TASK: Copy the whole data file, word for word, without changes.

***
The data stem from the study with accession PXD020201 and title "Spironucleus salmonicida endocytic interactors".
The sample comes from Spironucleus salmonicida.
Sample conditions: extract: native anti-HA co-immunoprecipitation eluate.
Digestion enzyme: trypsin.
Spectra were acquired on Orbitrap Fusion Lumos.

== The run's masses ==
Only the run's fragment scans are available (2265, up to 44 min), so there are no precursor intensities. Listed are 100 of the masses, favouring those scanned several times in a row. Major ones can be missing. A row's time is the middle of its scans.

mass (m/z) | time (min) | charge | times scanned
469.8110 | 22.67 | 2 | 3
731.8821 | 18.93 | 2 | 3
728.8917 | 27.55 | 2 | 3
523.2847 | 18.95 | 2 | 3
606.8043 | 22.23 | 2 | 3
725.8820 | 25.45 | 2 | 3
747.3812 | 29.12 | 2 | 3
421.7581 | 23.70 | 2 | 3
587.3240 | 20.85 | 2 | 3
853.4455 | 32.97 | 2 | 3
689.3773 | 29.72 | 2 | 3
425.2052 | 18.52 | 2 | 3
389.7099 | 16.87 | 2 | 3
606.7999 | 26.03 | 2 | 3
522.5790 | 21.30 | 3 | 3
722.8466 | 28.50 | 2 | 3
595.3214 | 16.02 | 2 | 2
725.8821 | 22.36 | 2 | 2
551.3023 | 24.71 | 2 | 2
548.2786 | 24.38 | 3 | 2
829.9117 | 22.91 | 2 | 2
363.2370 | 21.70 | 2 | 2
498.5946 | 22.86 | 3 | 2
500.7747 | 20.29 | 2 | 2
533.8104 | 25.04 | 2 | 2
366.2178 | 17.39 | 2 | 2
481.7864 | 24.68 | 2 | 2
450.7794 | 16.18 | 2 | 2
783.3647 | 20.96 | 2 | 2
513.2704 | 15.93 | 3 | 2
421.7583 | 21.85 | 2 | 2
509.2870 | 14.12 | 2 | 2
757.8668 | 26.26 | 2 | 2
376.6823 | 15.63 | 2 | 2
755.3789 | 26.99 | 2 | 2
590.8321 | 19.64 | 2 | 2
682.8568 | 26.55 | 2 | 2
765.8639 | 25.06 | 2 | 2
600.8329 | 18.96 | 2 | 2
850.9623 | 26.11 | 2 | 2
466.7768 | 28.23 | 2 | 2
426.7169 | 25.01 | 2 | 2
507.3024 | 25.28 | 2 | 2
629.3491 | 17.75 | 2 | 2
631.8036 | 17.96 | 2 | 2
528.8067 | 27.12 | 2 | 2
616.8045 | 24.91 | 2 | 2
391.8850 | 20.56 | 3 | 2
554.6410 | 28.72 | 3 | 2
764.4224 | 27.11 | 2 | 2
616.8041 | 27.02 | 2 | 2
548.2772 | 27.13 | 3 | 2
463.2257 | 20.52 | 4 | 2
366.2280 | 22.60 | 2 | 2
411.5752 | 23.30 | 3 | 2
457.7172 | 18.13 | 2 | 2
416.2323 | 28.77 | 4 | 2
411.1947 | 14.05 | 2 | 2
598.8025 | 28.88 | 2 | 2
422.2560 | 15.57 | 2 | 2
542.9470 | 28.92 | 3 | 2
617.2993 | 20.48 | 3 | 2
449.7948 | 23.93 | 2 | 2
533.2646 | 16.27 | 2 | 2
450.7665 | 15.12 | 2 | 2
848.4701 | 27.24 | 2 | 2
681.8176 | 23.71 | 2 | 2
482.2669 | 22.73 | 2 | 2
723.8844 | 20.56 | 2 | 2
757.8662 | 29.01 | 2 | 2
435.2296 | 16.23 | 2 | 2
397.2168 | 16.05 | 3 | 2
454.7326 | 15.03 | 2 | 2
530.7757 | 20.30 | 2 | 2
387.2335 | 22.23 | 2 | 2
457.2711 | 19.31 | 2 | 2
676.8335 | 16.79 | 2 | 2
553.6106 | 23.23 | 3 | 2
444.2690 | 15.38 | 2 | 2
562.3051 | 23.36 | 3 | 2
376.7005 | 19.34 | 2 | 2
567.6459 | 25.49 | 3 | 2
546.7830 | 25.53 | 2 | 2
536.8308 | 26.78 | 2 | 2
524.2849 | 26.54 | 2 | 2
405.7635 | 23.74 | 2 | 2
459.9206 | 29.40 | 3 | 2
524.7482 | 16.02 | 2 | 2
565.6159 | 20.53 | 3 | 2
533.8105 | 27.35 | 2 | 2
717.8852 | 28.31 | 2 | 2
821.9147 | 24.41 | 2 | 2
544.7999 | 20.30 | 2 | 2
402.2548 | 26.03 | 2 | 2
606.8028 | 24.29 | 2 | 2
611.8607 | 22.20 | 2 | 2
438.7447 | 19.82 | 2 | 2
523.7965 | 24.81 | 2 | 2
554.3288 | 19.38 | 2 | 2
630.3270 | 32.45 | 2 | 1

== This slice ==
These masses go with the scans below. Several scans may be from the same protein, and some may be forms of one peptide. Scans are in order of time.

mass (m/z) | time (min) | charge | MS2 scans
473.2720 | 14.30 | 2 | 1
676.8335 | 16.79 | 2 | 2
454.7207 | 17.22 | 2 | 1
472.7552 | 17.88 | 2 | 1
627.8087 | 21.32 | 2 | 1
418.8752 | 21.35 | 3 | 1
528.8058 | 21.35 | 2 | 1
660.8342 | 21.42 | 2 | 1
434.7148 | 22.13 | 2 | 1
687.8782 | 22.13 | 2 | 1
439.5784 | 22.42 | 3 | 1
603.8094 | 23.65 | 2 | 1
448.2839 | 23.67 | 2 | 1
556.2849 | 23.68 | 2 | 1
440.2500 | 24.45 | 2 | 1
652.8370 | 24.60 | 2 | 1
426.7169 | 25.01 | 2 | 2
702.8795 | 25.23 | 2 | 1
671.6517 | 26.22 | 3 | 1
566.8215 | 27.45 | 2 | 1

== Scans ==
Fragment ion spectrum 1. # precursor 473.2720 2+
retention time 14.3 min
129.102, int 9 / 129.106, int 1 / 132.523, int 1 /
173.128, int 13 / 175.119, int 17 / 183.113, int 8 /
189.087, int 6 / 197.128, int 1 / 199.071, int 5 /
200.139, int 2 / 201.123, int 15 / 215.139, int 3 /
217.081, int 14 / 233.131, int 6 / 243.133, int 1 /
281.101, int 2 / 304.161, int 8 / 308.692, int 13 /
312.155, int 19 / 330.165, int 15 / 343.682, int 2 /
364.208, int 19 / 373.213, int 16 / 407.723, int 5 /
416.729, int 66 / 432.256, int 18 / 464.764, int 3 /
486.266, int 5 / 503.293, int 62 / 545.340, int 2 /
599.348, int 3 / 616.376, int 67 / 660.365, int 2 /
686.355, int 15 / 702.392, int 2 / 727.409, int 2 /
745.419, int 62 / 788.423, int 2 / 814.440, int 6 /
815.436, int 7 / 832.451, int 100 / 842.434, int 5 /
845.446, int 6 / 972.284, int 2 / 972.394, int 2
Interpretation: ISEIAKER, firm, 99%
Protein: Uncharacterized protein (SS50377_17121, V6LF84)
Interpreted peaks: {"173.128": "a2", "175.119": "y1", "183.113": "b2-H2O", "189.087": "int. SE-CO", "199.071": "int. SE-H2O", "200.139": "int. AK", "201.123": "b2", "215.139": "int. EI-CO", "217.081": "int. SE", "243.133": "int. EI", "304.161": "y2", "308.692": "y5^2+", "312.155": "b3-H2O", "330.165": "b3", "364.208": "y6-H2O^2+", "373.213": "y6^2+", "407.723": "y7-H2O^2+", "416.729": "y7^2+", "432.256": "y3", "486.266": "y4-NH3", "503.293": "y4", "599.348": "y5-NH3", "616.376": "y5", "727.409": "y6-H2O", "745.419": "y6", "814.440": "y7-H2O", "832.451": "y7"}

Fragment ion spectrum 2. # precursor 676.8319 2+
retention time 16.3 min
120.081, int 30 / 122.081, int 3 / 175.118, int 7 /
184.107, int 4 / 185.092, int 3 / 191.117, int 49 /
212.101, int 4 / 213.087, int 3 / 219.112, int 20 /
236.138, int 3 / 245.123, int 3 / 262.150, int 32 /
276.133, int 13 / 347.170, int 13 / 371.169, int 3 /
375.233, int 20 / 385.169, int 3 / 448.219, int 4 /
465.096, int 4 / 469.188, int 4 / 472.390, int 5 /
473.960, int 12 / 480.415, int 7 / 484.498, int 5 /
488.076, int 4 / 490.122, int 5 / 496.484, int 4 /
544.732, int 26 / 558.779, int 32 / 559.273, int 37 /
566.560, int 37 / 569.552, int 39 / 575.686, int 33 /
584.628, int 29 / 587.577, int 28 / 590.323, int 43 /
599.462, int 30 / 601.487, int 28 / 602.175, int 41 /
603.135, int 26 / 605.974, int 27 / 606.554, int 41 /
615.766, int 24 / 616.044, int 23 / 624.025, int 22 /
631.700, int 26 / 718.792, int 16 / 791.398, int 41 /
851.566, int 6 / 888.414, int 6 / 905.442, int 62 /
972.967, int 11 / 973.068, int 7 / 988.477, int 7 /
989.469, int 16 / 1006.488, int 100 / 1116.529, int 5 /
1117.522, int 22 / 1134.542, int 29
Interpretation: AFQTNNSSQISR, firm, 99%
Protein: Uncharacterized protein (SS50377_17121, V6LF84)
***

The data stem from the study with accession PXD020201 and title "Spironucleus salmonicida endocytic interactors".
The sample comes from Spironucleus salmonicida.
Sample conditions: extract: native anti-HA co-immunoprecipitation eluate.
Digestion enzyme: trypsin.
Spectra were acquired on Orbitrap Fusion Lumos.

== The run's masses ==
Only the run's fragment scans are available (2265, up to 44 min), so there are no precursor intensities. Listed are 100 of the masses, favouring those scanned several times in a row. Major ones can be missing. A row's time is the middle of its scans.

mass (m/z) | time (min) | charge | times scanned
469.8110 | 22.67 | 2 | 3
731.8821 | 18.93 | 2 | 3
728.8917 | 27.55 | 2 | 3
523.2847 | 18.95 | 2 | 3
606.8043 | 22.23 | 2 | 3
725.8820 | 25.45 | 2 | 3
747.3812 | 29.12 | 2 | 3
421.7581 | 23.70 | 2 | 3
587.3240 | 20.85 | 2 | 3
853.4455 | 32.97 | 2 | 3
689.3773 | 29.72 | 2 | 3
425.2052 | 18.52 | 2 | 3
389.7099 | 16.87 | 2 | 3
606.7999 | 26.03 | 2 | 3
522.5790 | 21.30 | 3 | 3
722.8466 | 28.50 | 2 | 3
595.3214 | 16.02 | 2 | 2
725.8821 | 22.36 | 2 | 2
551.3023 | 24.71 | 2 | 2
548.2786 | 24.38 | 3 | 2
829.9117 | 22.91 | 2 | 2
363.2370 | 21.70 | 2 | 2
498.5946 | 22.86 | 3 | 2
500.7747 | 20.29 | 2 | 2
533.8104 | 25.04 | 2 | 2
366.2178 | 17.39 | 2 | 2
481.7864 | 24.68 | 2 | 2
450.7794 | 16.18 | 2 | 2
783.3647 | 20.96 | 2 | 2
513.2704 | 15.93 | 3 | 2
421.7583 | 21.85 | 2 | 2
509.2870 | 14.12 | 2 | 2
757.8668 | 26.26 | 2 | 2
376.6823 | 15.63 | 2 | 2
755.3789 | 26.99 | 2 | 2
590.8321 | 19.64 | 2 | 2
682.8568 | 26.55 | 2 | 2
765.8639 | 25.06 | 2 | 2
600.8329 | 18.96 | 2 | 2
850.9623 | 26.11 | 2 | 2
466.7768 | 28.23 | 2 | 2
426.7169 | 25.01 | 2 | 2
507.3024 | 25.28 | 2 | 2
629.3491 | 17.75 | 2 | 2
631.8036 | 17.96 | 2 | 2
528.8067 | 27.12 | 2 | 2
616.8045 | 24.91 | 2 | 2
391.8850 | 20.56 | 3 | 2
554.6410 | 28.72 | 3 | 2
764.4224 | 27.11 | 2 | 2
616.8041 | 27.02 | 2 | 2
548.2772 | 27.13 | 3 | 2
463.2257 | 20.52 | 4 | 2
366.2280 | 22.60 | 2 | 2
411.5752 | 23.30 | 3 | 2
457.7172 | 18.13 | 2 | 2
416.2323 | 28.77 | 4 | 2
411.1947 | 14.05 | 2 | 2
598.8025 | 28.88 | 2 | 2
422.2560 | 15.57 | 2 | 2
542.9470 | 28.92 | 3 | 2
617.2993 | 20.48 | 3 | 2
449.7948 | 23.93 | 2 | 2
533.2646 | 16.27 | 2 | 2
450.7665 | 15.12 | 2 | 2
848.4701 | 27.24 | 2 | 2
681.8176 | 23.71 | 2 | 2
482.2669 | 22.73 | 2 | 2
723.8844 | 20.56 | 2 | 2
757.8662 | 29.01 | 2 | 2
435.2296 | 16.23 | 2 | 2
397.2168 | 16.05 | 3 | 2
454.7326 | 15.03 | 2 | 2
530.7757 | 20.30 | 2 | 2
387.2335 | 22.23 | 2 | 2
457.2711 | 19.31 | 2 | 2
676.8335 | 16.79 | 2 | 2
553.6106 | 23.23 | 3 | 2
444.2690 | 15.38 | 2 | 2
562.3051 | 23.36 | 3 | 2
376.7005 | 19.34 | 2 | 2
567.6459 | 25.49 | 3 | 2
546.7830 | 25.53 | 2 | 2
536.8308 | 26.78 | 2 | 2
524.2849 | 26.54 | 2 | 2
405.7635 | 23.74 | 2 | 2
459.9206 | 29.40 | 3 | 2
524.7482 | 16.02 | 2 | 2
565.6159 | 20.53 | 3 | 2
533.8105 | 27.35 | 2 | 2
717.8852 | 28.31 | 2 | 2
821.9147 | 24.41 | 2 | 2
544.7999 | 20.30 | 2 | 2
402.2548 | 26.03 | 2 | 2
606.8028 | 24.29 | 2 | 2
611.8607 | 22.20 | 2 | 2
438.7447 | 19.82 | 2 | 2
523.7965 | 24.81 | 2 | 2
554.3288 | 19.38 | 2 | 2
630.3270 | 32.45 | 2 | 1

== This slice ==
These masses go with the scans below. Several scans may be from the same protein, and some may be forms of one peptide. Scans are in order of time.

mass (m/z) | time (min) | charge | MS2 scans
473.2720 | 14.30 | 2 | 1
676.8335 | 16.79 | 2 | 2
454.7207 | 17.22 | 2 | 1
472.7552 | 17.88 | 2 | 1
627.8087 | 21.32 | 2 | 1
418.8752 | 21.35 | 3 | 1
528.8058 | 21.35 | 2 | 1
660.8342 | 21.42 | 2 | 1
434.7148 | 22.13 | 2 | 1
687.8782 | 22.13 | 2 | 1
439.5784 | 22.42 | 3 | 1
603.8094 | 23.65 | 2 | 1
448.2839 | 23.67 | 2 | 1
556.2849 | 23.68 | 2 | 1
440.2500 | 24.45 | 2 | 1
652.8370 | 24.60 | 2 | 1
426.7169 | 25.01 | 2 | 2
702.8795 | 25.23 | 2 | 1
671.6517 | 26.22 | 3 | 1
566.8215 | 27.45 | 2 | 1

== Scans ==
Fragment ion spectrum 1. # precursor 473.2720 2+
retention time 14.3 min
129.102, int 9 / 129.106, int 1 / 132.523, int 1 /
173.128, int 13 / 175.119, int 17 / 183.113, int 8 /
189.087, int 6 / 197.128, int 1 / 199.071, int 5 /
200.139, int 2 / 201.123, int 15 / 215.139, int 3 /
217.081, int 14 / 233.131, int 6 / 243.133, int 1 /
281.101, int 2 / 304.161, int 8 / 308.692, int 13 /
312.155, int 19 / 330.165, int 15 / 343.682, int 2 /
364.208, int 19 / 373.213, int 16 / 407.723, int 5 /
416.729, int 66 / 432.256, int 18 / 464.764, int 3 /
486.266, int 5 / 503.293, int 62 / 545.340, int 2 /
599.348, int 3 / 616.376, int 67 / 660.365, int 2 /
686.355, int 15 / 702.392, int 2 / 727.409, int 2 /
745.419, int 62 / 788.423, int 2 / 814.440, int 6 /
815.436, int 7 / 832.451, int 100 / 842.434, int 5 /
845.446, int 6 / 972.284, int 2 / 972.394, int 2
Interpretation: ISEIAKER, firm, 99%
Protein: Uncharacterized protein (SS50377_17121, V6LF84)
Interpreted peaks: {"173.128": "a2", "175.119": "y1", "183.113": "b2-H2O", "189.087": "int. SE-CO", "199.071": "int. SE-H2O", "200.139": "int. AK", "201.123": "b2", "215.139": "int. EI-CO", "217.081": "int. SE", "243.133": "int. EI", "304.161": "y2", "308.692": "y5^2+", "312.155": "b3-H2O", "330.165": "b3", "364.208": "y6-H2O^2+", "373.213": "y6^2+", "407.723": "y7-H2O^2+", "416.729": "y7^2+", "432.256": "y3", "486.266": "y4-NH3", "503.293": "y4", "599.348": "y5-NH3", "616.376": "y5", "727.409": "y6-H2O", "745.419": "y6", "814.440": "y7-H2O", "832.451": "y7"}

Fragment ion spectrum 2. # precursor 676.8319 2+
retention time 16.3 min
120.081, int 30 / 122.081, int 3 / 175.118, int 7 /
184.107, int 4 / 185.092, int 3 / 191.117, int 49 /
212.101, int 4 / 213.087, int 3 / 219.112, int 20 /
236.138, int 3 / 245.123, int 3 / 262.150, int 32 /
276.133, int 13 / 347.170, int 13 / 371.169, int 3 /
375.233, int 20 / 385.169, int 3 / 448.219, int 4 /
465.096, int 4 / 469.188, int 4 / 472.390, int 5 /
473.960, int 12 / 480.415, int 7 / 484.498, int 5 /
488.076, int 4 / 490.122, int 5 / 496.484, int 4 /
544.732, int 26 / 558.779, int 32 / 559.273, int 37 /
566.560, int 37 / 569.552, int 39 / 575.686, int 33 /
584.628, int 29 / 587.577, int 28 / 590.323, int 43 /
599.462, int 30 / 601.487, int 28 / 602.175, int 41 /
603.135, int 26 / 605.974, int 27 / 606.554, int 41 /
615.766, int 24 / 616.044, int 23 / 624.025, int 22 /
631.700, int 26 / 718.792, int 16 / 791.398, int 41 /
851.566, int 6 / 888.414, int 6 / 905.442, int 62 /
972.967, int 11 / 973.068, int 7 / 988.477, int 7 /
989.469, int 16 / 1006.488, int 100 / 1116.529, int 5 /
1117.522, int 22 / 1134.542, int 29
Interpretation: AFQTNNSSQISR, firm, 99%
Protein: Uncharacterized protein (SS50377_17121, V6LF84)